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Historical Dictionary of Iraq

Éditeur : Scarecrow Date & Lieu : 2004, Oxford
Préface : Jon Woronoff Pages : 536
Traduction : ISBN : 0-8108-4330-7
Langue : AnglaisFormat : 130x210 mm
Code FIKP : 2888Thème : Histoire

Table des Matières Introduction Identité PDF
Historical Dictionary of Iraq

Historical Dictionary of Iraq

Historical Dictionaries of Asia, Oceania, and the Middle East, No. 44

Over the past decade or so, and especially since the Gulf War, there has been a tendency for the focus on Iraq to get narrower and narrower. Indeed, many foreign politicians, aided and abetted by the media, seem to equate it to one man: Saddam Husayn. Although he might not mind this, Iraq is infinitely larger and more varied. In fact, it is a fairly big country, with a substantial population coming from diverse origins and holding diverse views, whether or not they could be expressed openly. Indeed, more than might be expected, opposition does exist. And hidden dissension, not blind obedience, seems to have the longer tradition just as discord frequently overshadowed any cohesion. Now that a new, and hopefully happier, era has begun, it is time to look back on the past, with its countless twists and turns, to fathom how Iraq will evolve in the future.

The focus of this historical dictionary of Iraq is broad—impressively so. It reaches all the way back to the earliest civilizations and refers to the many, often less glorious periods that followed. It presents those who created empires and regimes, and those who overthrew or sought to undo them. It sheds lights on many social, religious, cultural, and economic groups and the institutions that were forged to hold them together, albeit not always effectively. And it culminates with the fall of the Ba’th regime.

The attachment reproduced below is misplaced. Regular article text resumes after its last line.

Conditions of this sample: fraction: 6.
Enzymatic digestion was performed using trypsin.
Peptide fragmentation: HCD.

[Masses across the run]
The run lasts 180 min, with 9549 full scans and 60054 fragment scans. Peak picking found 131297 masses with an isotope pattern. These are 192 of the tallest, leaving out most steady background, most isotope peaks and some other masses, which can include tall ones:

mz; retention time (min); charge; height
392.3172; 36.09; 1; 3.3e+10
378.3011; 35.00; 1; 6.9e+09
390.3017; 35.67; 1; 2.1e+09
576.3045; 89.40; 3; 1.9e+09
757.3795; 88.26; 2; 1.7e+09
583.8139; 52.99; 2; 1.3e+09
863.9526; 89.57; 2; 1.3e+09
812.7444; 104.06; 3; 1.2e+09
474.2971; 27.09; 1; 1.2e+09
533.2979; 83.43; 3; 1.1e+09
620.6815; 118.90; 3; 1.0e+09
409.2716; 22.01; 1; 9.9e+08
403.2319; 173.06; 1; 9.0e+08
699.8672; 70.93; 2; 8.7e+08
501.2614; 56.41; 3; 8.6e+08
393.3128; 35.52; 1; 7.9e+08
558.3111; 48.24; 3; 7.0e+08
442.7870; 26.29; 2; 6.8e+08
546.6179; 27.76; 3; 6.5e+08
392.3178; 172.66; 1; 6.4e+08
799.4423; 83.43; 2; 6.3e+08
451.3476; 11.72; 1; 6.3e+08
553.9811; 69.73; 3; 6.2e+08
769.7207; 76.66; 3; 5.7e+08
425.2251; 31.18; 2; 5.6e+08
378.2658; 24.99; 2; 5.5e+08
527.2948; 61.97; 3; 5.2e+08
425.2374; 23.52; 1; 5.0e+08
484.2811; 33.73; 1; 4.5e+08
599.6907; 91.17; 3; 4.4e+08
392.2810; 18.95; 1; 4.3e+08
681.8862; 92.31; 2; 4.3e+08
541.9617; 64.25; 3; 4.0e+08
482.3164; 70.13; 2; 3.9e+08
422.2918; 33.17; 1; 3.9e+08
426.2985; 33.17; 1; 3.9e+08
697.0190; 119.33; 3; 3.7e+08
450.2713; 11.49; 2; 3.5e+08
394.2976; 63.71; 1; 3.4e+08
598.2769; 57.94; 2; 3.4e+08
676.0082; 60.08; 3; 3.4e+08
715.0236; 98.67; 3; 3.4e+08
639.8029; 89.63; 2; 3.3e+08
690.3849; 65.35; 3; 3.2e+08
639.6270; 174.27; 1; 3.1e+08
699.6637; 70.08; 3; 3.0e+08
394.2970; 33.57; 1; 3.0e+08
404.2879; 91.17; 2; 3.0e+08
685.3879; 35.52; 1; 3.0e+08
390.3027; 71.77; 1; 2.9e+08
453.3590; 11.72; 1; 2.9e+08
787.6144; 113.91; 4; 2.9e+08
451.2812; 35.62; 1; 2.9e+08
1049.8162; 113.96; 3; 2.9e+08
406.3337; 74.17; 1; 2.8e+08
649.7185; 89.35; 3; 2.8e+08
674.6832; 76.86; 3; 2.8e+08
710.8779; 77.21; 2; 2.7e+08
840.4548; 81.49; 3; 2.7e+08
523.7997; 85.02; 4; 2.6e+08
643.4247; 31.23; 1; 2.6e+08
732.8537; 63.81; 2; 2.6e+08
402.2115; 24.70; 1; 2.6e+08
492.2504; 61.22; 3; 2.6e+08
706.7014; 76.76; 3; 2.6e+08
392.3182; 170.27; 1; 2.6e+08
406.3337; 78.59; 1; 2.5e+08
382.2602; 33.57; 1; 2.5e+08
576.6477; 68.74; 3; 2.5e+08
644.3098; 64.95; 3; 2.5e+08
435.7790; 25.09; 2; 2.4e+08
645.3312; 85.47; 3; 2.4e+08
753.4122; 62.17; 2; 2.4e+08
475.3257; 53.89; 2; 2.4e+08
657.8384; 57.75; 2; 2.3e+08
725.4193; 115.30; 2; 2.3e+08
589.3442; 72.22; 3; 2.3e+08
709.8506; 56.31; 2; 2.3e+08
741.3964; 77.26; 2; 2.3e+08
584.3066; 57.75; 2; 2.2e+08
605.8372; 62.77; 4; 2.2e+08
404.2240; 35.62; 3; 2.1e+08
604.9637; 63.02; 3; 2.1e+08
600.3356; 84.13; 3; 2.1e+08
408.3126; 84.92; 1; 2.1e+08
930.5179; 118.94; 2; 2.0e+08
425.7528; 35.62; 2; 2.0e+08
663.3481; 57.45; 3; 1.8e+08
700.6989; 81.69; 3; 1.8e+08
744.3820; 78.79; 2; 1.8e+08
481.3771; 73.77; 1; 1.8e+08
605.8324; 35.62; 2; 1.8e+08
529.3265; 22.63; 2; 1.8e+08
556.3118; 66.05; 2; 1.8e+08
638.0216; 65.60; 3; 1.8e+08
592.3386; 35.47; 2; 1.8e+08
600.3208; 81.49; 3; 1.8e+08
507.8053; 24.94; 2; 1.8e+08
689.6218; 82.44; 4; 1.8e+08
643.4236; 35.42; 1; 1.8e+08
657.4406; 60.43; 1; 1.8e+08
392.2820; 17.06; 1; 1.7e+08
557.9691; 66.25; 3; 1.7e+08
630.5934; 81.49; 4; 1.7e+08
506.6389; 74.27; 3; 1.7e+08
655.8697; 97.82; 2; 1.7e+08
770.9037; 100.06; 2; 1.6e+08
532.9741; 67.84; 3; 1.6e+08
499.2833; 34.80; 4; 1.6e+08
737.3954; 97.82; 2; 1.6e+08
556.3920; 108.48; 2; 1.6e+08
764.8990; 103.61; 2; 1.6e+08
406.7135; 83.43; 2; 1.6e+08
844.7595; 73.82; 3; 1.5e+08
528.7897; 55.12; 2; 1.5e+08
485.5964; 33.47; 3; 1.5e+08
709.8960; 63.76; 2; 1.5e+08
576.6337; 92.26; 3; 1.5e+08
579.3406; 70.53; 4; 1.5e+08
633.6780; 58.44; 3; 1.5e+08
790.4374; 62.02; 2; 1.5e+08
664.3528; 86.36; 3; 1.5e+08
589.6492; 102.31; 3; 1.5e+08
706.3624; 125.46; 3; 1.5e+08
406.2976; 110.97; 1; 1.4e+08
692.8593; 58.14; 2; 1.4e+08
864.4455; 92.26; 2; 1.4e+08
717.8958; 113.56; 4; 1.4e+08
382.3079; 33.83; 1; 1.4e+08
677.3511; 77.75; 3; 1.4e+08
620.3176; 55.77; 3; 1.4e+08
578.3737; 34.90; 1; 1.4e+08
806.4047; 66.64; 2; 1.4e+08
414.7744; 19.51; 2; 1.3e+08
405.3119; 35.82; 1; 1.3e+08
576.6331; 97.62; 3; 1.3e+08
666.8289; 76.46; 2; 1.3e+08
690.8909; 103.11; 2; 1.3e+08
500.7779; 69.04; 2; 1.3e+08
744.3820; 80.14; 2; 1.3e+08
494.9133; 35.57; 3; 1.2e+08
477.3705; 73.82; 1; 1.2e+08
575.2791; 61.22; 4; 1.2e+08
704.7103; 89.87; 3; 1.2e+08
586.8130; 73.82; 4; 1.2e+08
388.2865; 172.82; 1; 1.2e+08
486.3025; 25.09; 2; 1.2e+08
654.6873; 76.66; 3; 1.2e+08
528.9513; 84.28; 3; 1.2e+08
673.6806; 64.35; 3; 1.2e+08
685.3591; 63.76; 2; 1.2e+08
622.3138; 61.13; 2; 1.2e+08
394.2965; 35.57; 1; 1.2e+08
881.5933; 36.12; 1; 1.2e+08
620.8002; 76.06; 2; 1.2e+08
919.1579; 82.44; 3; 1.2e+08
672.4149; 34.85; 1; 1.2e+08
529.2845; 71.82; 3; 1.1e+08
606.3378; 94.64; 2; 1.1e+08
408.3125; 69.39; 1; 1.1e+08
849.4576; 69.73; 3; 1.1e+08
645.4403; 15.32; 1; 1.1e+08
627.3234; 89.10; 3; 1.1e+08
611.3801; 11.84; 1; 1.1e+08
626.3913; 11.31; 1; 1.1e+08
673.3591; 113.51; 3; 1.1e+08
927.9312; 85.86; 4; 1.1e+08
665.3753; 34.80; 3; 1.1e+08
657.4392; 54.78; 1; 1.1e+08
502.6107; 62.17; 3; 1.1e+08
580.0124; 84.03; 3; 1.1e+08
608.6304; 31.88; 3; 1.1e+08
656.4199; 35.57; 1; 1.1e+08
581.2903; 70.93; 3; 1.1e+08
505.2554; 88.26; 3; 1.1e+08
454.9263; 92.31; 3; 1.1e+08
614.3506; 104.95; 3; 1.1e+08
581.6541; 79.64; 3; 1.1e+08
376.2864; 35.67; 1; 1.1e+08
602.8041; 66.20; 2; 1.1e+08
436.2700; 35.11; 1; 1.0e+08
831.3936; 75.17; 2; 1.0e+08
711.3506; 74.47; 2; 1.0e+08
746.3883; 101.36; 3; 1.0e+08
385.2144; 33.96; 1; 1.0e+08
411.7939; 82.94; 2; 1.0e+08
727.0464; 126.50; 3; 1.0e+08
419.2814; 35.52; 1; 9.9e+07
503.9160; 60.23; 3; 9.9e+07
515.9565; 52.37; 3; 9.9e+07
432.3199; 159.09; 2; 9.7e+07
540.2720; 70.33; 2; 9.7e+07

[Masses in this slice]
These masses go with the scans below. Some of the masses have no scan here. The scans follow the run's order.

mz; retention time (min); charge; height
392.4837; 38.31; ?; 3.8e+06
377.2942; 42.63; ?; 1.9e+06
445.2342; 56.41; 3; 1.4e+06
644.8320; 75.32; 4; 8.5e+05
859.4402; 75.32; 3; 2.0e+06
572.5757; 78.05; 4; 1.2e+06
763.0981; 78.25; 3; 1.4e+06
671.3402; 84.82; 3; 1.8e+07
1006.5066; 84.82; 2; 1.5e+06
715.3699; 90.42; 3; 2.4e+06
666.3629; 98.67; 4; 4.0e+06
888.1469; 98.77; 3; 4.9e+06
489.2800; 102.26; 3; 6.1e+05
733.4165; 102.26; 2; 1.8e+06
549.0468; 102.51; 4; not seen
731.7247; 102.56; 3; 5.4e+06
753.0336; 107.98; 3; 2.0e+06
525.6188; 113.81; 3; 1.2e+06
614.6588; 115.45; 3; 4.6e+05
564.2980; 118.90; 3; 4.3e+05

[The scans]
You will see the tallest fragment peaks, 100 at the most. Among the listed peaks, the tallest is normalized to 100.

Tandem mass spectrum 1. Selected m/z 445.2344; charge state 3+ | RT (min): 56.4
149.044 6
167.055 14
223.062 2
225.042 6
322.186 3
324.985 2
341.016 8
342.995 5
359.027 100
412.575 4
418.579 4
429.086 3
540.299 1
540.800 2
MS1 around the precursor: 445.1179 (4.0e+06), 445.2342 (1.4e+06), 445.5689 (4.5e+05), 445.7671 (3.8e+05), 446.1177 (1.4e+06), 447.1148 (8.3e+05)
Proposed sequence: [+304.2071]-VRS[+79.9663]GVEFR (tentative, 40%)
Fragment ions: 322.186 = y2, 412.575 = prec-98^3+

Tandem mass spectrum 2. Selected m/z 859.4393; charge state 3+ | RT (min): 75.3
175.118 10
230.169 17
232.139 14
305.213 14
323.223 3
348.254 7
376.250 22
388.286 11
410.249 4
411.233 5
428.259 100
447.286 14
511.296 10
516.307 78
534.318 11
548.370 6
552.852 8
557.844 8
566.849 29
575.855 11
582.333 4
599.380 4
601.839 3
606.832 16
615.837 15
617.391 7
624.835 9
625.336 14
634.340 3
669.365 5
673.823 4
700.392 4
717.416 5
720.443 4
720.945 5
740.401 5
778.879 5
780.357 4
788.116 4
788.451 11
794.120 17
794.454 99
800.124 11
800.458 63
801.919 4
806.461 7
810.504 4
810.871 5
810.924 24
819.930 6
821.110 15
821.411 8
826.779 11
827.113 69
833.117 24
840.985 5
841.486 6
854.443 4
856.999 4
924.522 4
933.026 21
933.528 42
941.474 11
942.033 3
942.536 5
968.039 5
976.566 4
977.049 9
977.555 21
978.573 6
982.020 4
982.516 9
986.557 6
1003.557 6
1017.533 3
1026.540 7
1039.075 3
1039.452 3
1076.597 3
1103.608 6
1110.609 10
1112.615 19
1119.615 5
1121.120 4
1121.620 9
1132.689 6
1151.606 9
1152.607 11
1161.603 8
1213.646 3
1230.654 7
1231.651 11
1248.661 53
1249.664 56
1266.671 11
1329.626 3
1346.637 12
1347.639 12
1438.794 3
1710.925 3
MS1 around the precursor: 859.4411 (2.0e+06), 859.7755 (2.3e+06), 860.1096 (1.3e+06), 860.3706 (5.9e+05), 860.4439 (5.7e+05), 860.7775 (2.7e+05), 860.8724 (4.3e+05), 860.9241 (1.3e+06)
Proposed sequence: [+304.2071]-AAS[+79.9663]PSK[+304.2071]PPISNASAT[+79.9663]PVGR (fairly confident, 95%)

This broad view is obviously more helpful than the old narrow focus. It is reflected through numerous dictionary entries on persons, places and events, organizations and institutions, and economic, social, and religious phenomena. The chronology, vital in this case, traces one of the world’s longest histories. The bibliography permits even broader reading.

This impressively broad presentation of Iraq was written by Edmund Ghareeb and Beth Dougherty, who collaborated closely with him. As a journalist, Dr. Ghareeb followed and wrote on events in the Middle East, including Iraq.

Since 1982, as an academic, he has been lecturing and writing on the same topics, with an emphasis on Kurdish studies. He has taught at the American University, where he is at present, along with Georgetown University and others.

Beth Dougherty is a professor of international relations at Beloit College, where she also specializes in Middle East affairs. Together they have formed an inimitable team who have produced this unique and very long-awaited Historical Dictionary of Iraq.

Jon Woronoff
Series Editor


Published in the United States of America
by Scarecrow Press, Inc.
A wholly owned subsidiary of
The Rowman & Littlefield Publishing Group, Inc.
4501 Forbes Boulevard, Suite 200, Lanham, Maryland 20706
PO Box 317

Copyright © 2004 by Edmund A. Ghareeb
All rights reserved. No part of this publication may be reproduced,
stored in a retrieval system, or transmitted in any form or by any
means, electronic, mechanical, photocopying, recording, or otherwise,
without the prior permission of the publisher.
British Library Cataloguing in Publication Information Available
Library of Congress Cataloging-in-Publication Data
Ghareeb, Edmund.
Historical dictionary of Iraq / Edmund A. Ghareeb. — 1st ed.
p. cm. — (Historical dictionaries of Asia, Oceania, and the Middle East ; no. 44)
ISBN 0-8108-4330-7
1. Iraq–History. I. Title. II. Series.
DS70.9 .G47 2004
956.7–dc21 2003011526

The paper used in this publication meets the minimum requirements of
American National Standard for Information Sciences—Permanence of
Paper for Printed Library Materials, ANSI/NISO Z39.48-1992.
Manufactured in the United States of America.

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